Two white papers about IoT and IIoT has been published

We are talking a lot about IoT, but what is IIoT? The industrial internet of things (IIoT) is the use of smart sensors and actuators to enhance manufacturing and industrial processes. And the difference? Both concepts have the same main character of availability, intelligent and connected devices. The only difference between those two is their general usages. While IoT is most commonly used for consumer usage, IIoT is used for industrial purpose such as manufacturing, supply chain monitor and management system.

In a series of white papers, Avnet Silica and ON Semiconductor offer an insight into practical implementations of chips and technologies for IoT and IIoT.

The first paper focuses on Edge computing and can be resumed to Spreading IoT intelligence around and it.The IoT is evolving, from a sprawl of raw data sources into focused instances of processed information. Putting intelligence at the edge is creating demand for even more performance using less power and with lower latency. Understanding this, designers and manufacturers are developing and delivering the solutions needed to support doing more with less. Ultra-low power solutions are enabling battery-less designs to be deployed all around the network, each one producing valuable and actionable intelligence.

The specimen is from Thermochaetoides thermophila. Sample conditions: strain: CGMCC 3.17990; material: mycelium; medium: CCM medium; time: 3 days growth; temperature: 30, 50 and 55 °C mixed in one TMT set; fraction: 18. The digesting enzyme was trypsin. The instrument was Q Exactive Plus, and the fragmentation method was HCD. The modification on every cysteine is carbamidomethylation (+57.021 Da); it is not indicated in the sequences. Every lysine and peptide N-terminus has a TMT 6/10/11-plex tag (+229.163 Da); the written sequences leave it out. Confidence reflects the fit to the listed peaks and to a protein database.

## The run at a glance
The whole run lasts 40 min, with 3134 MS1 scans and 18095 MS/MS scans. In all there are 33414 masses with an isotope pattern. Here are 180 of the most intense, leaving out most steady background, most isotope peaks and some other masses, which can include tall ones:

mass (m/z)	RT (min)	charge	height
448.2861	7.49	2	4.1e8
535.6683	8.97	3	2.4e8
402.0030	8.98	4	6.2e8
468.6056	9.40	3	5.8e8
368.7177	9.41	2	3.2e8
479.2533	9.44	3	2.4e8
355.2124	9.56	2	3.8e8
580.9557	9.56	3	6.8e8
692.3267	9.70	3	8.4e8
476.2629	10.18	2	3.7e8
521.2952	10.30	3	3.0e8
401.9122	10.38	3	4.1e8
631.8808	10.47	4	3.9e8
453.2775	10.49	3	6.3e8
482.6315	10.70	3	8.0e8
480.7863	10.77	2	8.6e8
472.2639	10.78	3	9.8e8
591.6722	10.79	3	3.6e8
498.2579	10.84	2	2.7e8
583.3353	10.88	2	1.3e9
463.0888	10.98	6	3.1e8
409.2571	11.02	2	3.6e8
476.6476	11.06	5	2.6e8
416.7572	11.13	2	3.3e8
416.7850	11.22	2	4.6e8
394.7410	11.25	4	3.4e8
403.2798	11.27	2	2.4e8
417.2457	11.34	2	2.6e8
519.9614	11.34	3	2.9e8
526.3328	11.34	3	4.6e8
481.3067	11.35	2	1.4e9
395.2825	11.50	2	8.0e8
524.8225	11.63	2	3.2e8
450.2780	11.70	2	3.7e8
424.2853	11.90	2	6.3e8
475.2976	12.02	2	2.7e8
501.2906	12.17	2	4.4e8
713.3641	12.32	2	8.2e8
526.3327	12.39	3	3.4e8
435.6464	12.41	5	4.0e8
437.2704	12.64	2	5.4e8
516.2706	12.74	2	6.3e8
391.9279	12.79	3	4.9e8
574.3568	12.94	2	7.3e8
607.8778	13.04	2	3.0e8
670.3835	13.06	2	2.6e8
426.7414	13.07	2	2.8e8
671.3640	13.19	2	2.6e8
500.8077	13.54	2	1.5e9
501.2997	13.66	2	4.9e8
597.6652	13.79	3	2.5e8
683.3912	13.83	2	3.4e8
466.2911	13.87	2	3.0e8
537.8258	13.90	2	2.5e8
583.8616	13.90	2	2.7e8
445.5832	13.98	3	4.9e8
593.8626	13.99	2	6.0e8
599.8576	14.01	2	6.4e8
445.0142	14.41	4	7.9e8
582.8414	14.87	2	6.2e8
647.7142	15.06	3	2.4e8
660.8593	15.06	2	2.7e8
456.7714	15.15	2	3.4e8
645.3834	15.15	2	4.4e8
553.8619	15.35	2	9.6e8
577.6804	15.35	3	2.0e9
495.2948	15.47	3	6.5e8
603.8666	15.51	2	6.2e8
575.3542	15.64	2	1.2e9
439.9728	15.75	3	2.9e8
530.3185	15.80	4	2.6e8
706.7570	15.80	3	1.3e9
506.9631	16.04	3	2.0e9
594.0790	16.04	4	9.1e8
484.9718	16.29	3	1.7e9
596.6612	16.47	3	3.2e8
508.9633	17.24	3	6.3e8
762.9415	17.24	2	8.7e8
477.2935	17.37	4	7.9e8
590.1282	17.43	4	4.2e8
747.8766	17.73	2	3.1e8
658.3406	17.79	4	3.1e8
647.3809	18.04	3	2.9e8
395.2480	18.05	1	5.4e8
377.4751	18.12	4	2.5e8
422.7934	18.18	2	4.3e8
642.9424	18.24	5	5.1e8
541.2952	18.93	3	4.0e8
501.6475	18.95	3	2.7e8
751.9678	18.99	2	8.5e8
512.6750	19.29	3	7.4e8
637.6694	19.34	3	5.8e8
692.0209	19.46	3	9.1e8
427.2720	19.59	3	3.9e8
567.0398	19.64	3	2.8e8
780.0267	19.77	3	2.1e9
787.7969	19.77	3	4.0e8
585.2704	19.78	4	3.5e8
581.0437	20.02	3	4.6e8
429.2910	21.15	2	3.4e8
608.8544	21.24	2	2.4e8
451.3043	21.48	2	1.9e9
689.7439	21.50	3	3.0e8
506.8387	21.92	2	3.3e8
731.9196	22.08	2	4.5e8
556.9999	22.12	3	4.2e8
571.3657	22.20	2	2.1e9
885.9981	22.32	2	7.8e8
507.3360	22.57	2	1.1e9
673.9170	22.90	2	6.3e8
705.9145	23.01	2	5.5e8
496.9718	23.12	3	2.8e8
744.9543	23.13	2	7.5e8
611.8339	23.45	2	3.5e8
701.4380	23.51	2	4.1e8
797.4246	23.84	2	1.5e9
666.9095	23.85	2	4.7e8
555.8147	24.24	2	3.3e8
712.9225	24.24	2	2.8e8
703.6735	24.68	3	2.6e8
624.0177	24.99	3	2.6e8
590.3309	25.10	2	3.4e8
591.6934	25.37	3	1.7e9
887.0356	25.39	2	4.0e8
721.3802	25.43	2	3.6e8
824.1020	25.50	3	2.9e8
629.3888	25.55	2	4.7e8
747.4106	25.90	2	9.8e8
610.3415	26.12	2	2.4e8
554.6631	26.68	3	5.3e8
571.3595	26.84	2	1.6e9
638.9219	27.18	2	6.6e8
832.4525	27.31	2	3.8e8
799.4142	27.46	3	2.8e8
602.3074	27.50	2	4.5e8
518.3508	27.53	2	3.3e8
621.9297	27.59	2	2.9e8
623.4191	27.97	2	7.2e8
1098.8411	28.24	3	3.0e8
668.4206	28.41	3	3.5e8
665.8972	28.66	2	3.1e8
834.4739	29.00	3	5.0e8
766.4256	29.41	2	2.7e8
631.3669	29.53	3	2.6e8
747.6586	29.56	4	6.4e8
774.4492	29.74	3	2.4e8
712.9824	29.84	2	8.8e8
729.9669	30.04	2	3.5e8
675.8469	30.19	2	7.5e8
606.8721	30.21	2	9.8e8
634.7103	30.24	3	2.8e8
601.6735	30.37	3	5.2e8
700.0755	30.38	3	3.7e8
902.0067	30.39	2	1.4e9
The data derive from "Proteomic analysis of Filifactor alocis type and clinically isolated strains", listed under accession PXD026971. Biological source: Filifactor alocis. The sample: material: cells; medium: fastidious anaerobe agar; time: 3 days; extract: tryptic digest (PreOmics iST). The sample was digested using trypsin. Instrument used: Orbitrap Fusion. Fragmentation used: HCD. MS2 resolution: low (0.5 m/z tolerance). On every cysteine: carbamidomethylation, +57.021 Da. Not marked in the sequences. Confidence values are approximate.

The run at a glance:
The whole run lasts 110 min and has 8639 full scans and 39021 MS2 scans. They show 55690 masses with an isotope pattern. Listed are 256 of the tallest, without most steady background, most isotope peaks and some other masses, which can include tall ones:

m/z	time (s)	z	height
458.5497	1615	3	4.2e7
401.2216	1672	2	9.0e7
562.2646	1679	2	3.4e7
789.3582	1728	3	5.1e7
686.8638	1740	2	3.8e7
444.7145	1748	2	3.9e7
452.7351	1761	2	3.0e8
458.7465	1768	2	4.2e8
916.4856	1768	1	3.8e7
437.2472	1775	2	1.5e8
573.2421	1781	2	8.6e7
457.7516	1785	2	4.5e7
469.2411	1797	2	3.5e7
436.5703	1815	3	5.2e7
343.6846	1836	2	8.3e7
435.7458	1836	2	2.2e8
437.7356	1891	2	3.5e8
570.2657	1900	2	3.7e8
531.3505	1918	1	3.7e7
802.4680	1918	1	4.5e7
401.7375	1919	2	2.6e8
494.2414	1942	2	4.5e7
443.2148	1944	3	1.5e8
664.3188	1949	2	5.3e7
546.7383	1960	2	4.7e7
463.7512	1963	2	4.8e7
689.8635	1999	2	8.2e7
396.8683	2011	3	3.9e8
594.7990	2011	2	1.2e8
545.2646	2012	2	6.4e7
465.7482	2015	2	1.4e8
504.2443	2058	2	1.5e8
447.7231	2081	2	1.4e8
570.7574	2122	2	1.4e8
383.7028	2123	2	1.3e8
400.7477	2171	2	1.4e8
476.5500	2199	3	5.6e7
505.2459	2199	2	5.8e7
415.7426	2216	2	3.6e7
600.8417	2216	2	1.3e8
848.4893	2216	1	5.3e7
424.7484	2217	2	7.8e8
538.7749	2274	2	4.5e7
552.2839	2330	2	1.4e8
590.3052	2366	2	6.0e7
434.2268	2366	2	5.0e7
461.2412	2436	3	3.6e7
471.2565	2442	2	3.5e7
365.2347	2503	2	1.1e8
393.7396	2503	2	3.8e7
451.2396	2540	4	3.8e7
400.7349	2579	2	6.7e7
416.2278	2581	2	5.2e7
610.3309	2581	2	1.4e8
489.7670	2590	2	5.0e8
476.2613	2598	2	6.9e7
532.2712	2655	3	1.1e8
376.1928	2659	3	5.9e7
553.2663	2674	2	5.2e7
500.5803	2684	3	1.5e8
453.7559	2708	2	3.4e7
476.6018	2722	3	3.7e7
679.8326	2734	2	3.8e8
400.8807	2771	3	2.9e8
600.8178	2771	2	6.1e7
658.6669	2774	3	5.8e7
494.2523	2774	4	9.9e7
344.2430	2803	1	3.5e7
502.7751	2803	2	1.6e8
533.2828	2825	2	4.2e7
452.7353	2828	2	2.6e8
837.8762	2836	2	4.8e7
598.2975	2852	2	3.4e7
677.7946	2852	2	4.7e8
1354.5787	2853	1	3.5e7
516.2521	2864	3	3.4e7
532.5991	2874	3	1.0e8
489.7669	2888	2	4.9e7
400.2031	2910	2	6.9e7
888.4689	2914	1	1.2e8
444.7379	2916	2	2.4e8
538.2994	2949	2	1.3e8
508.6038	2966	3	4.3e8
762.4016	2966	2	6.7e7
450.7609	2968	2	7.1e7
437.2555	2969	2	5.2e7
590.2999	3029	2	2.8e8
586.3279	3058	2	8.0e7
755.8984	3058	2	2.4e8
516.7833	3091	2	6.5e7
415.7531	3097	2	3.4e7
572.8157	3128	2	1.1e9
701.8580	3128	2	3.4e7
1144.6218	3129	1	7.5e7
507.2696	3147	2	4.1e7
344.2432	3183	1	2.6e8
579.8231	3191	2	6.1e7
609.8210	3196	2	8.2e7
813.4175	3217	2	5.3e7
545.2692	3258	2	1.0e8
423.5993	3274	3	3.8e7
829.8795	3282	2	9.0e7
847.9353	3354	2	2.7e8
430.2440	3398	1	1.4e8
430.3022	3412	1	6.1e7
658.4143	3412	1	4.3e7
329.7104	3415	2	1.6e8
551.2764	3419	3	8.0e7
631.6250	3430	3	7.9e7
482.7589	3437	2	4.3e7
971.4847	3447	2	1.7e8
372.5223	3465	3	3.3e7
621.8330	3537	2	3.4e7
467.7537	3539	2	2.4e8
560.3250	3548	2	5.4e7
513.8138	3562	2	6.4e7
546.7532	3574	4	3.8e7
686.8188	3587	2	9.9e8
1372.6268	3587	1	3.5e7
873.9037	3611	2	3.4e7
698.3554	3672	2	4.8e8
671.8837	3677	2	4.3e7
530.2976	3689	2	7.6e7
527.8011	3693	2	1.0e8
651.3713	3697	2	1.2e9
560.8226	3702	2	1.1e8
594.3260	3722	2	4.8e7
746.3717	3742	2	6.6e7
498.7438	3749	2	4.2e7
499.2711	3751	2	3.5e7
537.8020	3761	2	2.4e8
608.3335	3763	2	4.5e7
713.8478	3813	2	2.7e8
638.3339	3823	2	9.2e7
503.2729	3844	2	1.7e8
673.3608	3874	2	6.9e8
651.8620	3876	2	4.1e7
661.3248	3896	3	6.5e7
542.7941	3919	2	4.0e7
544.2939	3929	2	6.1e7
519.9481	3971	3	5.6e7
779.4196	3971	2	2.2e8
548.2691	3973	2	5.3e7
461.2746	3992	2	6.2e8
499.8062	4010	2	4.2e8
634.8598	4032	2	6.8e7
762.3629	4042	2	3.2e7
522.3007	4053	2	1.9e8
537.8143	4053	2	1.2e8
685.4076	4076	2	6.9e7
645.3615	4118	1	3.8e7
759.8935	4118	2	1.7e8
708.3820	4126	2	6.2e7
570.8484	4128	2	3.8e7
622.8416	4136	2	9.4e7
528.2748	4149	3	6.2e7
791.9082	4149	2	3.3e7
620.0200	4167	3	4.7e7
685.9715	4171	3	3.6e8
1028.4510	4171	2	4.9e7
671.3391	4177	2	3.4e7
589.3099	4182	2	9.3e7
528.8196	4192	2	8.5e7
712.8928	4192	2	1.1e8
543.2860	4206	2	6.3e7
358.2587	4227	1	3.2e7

There are already billions of always-on devices constantly generating and transmitting data over a wider network of networks, feeding cloud-based servers and contributing to Big Data. Power efficiency is relevant at every juncture but the potential to reduce dependency on power is now a reality at the very edge.

The second paper available here explains how the IIoT can add greater levels of automation, machine vision, connectivity and robotics to smart factories when built on reliable, stable solutions. Discussions about the industrial market today are often focused on the vast potential in the industrial IoT (IIoT). The huge potential for innovation offers the promise of significant productivity gains, operational efficiency and bottom line revenue increases, but only if it’s enabled by a supply chain based on reliability, stability and longevity.

These values will be even more important as manufacturers and system integrators adopt greater levels of automation, connectivity and autonomy—all with faster design cycles and more competition increasing the pressure to get to market quickly. The interplay between these requirements is what defines the industrial marketplace and the innovation developers will contribute to it.